Pick anyone of Hank Mobley’s extended string of Blue Note albums of the late fifties and the early sixties and you’re in for a treat. Soul Station (1960) is widely regarded as the tenor saxophonist’s masterpiece. It’s hard to disagree! However, 1957’s Hank Mobley Quintet also ranks among’s Hank Mobley’s finest efforts. At its centre is Mobley’s unique silky sound.
Hank Mobley (tenor saxophone), Art Farmer (trumpet), Horace Silver (piano), Doug Watkins (bass), Art Blakey (drums)
on March 8, 1957 at Van Gelder Studio, Hackensack, New Jersey
as BLP 1550 in 1957
Funk In Deep Freeze
Wham And They’re Off
Fin De l’Affaire
Startin’ From Scratch
Base On Balls
Mobley once described his tone as ‘round’. Veteran Dutch pianist Rob Agerbeek, who toured Europe with Mobley in 1968-69 and whom I talked to a year ago for Flophouse Magazine, succinctly put it like this: “It came out naturel, like breath, ‘whooosh!’”
Tone wasn’t Mobley’s sole asset. The man possessed first-rate chops and a gift for writing unconventional, smoky tunes. The way Mobley embraced a melody and spun lyrical, flowing lines is exceptional. What more could one ask for?
There’s the famous remark of legendary critic Leonard Feather, who dubbed Mobley ‘the middleweight champion of the tenor saxophone’ in the liner notes of 1961’s Workout. Feather believed, in terms of both fame and style, that Mobley belonged neither to the heavyweight category of Coleman Hawkins, John Coltrane and Sonny Rollins, nor to the lightweight school of Stan Getz. Feather suggested that Mobley’s uncommon, relaxed but driving phrasing unjustly kept him under the radar.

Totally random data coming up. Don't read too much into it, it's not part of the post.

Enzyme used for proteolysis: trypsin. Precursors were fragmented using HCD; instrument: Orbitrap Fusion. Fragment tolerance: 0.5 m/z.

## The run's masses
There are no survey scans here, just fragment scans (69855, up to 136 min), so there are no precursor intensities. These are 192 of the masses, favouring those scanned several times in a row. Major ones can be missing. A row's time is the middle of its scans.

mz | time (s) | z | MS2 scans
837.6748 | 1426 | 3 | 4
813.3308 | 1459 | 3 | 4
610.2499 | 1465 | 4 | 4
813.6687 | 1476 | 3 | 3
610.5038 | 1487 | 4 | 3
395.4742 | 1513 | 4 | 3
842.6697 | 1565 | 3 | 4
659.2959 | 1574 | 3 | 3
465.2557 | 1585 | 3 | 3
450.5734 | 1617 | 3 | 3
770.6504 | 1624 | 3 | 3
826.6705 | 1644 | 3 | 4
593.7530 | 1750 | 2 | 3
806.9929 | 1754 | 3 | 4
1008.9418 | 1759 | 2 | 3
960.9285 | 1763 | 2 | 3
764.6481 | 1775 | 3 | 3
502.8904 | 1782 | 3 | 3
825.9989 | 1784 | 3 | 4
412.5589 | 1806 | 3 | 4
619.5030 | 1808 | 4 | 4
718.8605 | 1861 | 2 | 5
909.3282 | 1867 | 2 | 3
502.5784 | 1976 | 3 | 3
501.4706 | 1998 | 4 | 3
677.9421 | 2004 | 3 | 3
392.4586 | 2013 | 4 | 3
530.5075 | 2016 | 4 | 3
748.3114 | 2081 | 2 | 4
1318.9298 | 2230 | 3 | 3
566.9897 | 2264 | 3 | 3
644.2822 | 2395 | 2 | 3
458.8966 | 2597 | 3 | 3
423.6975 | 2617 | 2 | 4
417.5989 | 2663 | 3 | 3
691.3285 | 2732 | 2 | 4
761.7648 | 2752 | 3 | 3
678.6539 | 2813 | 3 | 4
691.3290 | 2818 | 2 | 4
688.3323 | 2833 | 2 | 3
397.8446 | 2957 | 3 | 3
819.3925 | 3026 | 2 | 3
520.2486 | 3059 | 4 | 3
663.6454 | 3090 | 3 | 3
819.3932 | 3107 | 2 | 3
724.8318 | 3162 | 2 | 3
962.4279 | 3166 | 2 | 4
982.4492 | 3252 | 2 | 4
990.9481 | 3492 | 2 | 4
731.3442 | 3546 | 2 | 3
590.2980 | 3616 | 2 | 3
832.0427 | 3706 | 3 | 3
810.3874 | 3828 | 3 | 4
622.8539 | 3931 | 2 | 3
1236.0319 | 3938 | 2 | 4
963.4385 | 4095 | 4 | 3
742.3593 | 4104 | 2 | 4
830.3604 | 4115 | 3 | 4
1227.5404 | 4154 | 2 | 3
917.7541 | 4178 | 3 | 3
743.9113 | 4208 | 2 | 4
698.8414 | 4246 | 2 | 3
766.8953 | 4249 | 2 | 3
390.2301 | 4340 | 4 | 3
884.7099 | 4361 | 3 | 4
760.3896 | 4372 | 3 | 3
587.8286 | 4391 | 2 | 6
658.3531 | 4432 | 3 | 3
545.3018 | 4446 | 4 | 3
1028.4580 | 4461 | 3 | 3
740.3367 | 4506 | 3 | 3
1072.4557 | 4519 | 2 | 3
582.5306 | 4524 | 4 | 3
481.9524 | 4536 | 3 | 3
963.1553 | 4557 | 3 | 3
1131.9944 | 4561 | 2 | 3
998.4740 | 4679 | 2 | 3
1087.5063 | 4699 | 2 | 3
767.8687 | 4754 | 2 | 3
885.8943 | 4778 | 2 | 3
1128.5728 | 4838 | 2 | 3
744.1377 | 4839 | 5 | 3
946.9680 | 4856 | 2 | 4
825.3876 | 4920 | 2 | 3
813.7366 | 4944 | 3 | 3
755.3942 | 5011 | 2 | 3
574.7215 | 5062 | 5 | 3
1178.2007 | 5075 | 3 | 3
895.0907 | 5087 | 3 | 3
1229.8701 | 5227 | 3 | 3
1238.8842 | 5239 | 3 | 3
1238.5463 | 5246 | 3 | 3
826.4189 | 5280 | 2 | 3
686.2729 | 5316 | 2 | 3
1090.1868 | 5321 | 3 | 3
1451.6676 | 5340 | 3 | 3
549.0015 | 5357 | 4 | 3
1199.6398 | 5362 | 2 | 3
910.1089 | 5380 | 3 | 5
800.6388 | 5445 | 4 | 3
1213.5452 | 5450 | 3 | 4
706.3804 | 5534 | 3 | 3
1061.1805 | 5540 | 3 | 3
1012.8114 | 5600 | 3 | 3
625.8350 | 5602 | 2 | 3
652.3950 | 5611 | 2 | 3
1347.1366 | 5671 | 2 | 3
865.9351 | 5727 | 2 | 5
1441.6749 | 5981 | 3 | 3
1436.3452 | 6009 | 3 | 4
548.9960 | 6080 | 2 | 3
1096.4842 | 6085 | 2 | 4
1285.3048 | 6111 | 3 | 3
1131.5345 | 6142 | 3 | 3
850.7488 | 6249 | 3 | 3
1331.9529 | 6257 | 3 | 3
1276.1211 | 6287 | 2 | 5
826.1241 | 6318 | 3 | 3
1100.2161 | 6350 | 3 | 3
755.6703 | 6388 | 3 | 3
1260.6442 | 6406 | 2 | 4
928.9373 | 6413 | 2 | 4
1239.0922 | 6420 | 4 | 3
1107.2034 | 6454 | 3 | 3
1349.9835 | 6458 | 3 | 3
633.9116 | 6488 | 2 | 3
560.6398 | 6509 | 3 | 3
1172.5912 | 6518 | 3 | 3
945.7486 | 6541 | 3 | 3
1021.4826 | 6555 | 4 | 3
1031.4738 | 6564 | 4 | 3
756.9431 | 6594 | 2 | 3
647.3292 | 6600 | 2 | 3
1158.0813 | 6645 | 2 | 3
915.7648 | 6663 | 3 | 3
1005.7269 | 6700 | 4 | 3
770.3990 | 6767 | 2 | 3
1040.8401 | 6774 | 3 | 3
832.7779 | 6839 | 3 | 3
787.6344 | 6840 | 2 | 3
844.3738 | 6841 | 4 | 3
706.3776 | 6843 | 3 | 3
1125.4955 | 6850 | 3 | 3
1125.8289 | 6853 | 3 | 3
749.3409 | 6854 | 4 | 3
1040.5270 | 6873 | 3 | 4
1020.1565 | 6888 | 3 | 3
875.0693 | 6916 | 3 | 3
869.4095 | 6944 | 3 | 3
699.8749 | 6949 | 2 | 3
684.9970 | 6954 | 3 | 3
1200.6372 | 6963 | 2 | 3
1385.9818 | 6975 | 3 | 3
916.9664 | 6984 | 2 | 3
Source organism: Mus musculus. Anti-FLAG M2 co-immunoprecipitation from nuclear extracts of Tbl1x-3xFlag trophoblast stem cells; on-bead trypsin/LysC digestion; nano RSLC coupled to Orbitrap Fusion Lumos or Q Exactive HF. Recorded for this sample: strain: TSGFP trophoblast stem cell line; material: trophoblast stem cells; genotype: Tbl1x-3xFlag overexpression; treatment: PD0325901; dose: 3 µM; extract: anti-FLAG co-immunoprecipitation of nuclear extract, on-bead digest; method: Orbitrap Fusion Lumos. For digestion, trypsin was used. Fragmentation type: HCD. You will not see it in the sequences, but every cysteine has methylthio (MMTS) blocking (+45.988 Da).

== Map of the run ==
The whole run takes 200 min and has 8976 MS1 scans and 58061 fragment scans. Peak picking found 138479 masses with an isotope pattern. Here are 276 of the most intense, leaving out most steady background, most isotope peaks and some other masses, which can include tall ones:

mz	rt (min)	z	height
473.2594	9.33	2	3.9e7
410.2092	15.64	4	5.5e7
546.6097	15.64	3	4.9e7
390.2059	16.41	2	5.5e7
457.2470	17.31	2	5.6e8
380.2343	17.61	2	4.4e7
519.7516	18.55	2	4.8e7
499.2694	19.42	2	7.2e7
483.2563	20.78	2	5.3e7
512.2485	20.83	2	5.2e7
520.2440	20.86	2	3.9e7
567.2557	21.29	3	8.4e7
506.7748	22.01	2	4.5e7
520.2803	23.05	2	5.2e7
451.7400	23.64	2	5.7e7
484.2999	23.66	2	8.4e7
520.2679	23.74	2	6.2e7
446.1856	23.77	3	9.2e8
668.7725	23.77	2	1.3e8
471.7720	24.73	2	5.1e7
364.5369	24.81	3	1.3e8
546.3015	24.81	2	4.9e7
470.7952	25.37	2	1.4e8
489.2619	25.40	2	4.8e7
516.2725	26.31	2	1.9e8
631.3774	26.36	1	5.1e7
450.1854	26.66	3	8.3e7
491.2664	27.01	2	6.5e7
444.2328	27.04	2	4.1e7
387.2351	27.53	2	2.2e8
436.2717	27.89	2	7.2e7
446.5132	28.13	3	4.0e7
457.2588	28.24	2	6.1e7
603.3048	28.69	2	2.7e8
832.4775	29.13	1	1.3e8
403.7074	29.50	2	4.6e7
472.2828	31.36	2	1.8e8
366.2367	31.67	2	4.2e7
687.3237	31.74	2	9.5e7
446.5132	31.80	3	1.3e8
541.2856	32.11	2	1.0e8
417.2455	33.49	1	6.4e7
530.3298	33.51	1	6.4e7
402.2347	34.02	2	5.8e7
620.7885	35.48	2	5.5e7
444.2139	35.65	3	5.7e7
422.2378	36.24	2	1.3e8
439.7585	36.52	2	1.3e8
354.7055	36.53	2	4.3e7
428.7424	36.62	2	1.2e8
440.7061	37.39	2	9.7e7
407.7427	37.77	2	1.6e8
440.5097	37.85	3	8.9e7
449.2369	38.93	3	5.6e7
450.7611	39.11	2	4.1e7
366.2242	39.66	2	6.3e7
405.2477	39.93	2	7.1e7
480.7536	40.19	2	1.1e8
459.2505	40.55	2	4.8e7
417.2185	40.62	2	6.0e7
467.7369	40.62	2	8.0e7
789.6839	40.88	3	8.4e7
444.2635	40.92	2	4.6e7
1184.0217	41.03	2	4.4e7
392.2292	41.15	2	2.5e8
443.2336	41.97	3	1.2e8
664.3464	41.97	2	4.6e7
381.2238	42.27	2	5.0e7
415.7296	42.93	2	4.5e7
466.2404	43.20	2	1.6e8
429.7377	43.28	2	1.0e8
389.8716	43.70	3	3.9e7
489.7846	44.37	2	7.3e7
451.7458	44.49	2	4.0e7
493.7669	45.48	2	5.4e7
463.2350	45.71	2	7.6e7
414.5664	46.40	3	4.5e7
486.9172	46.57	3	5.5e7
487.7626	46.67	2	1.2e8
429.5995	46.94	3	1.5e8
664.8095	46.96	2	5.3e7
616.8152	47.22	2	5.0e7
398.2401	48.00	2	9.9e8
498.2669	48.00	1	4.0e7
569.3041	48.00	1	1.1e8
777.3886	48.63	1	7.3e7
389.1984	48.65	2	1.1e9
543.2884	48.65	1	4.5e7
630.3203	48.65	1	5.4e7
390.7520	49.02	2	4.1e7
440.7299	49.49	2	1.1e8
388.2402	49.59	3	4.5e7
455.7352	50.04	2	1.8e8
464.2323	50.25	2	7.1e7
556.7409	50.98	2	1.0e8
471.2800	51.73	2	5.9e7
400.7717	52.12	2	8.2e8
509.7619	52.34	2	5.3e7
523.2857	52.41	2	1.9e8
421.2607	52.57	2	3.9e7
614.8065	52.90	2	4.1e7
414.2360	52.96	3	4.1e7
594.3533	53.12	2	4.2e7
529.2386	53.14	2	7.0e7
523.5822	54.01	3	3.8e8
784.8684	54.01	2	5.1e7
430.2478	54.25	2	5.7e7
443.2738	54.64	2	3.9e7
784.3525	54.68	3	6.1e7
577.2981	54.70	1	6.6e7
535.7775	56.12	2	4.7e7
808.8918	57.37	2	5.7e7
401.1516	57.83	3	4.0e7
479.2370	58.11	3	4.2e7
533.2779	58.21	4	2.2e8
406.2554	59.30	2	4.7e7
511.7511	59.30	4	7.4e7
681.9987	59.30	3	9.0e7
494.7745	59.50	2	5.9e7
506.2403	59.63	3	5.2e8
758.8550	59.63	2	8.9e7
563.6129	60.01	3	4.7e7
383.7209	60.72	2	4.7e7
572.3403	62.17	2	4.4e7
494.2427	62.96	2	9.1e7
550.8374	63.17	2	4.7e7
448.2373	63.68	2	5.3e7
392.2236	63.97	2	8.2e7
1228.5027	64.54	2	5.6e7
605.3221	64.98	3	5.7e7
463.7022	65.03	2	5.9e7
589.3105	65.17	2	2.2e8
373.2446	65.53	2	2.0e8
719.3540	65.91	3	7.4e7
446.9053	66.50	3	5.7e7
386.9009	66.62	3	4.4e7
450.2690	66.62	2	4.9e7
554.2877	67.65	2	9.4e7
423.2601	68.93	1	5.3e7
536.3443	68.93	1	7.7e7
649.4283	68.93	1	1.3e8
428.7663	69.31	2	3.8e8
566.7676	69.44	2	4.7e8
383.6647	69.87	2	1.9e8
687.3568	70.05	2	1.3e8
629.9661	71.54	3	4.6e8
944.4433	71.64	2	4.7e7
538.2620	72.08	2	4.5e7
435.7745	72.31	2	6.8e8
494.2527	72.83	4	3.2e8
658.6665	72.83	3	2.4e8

But among musicians and label bosses Mobley was indisputed and in constant demand. The tenorist from Philadelphia recorded with, among others, Max Roach, Dizzy Gillespie, Lee Morgan, Cedar Walton, Kenny Dorham, Miles Davis, Freddie Hubbard, Donald Byrd, Kenny Drew, Elvin Jones, Grant Green… The list is endless. His well-known cooperation with fellow original Jazz Messengers Art Blakey and Horace Silver is of the utmost historic value. Mobley’s subtle methods gelled surprisingly well with the explosive approach of Blakey. It’s a rather mysterious but inspiring blend that’s showcased on the landmark albums that were quintessential in spawning hard bop, Horace Silver And The Jazz Messengers and At The Bohemia I and II. The line-up of Hank Mobley Quintet constitutes the original Messengers line-up of the above-mentioned albums minus Kenny Dorham.
Mobley’s Soul Station is remarkable for the fact that the relaxed but insistent swing of Mobley seems to nurture a gentler Blakey attack: a quiet storm. Blakey places more pushy accents, press rolls and cymbal crashes on Hank Mobley Quintet. That’s pretty swell too. Wham And They’re Gone sizzles, boils and, like a jolly giant, threatens to tear out of its turtleneck sweater. Mobley goes about his business of stacking breathy flurries of notes while retaining a sense of elegance and sophistication. Cuts like Funk In Deep Freeze, a twisty-turny melody taken at medium tempo, are gems of a group of players that know each other inside out.
Mobley knew how to handle ballads. His original ballad, Fin De l’Affaire, is a gorgeous melody that leans heavily on the dark-hued bass of Doug Watkins, and which Mobley graces with understated pathos. Horace Silver plays ‘full of silence’, a beautific way of giving substance to a solo that’s both romantic and bluesy. Art Farmer is an authoritative presence on the album, alternating between open horn and mute. These guys are pioneers of hard bop that lift more average material like Stella-Wise and 12-bar blues Base On Balls to a higher level. Hank Mobley functions as suave leader of the pack.
What a refined player, nary a corny phrase around.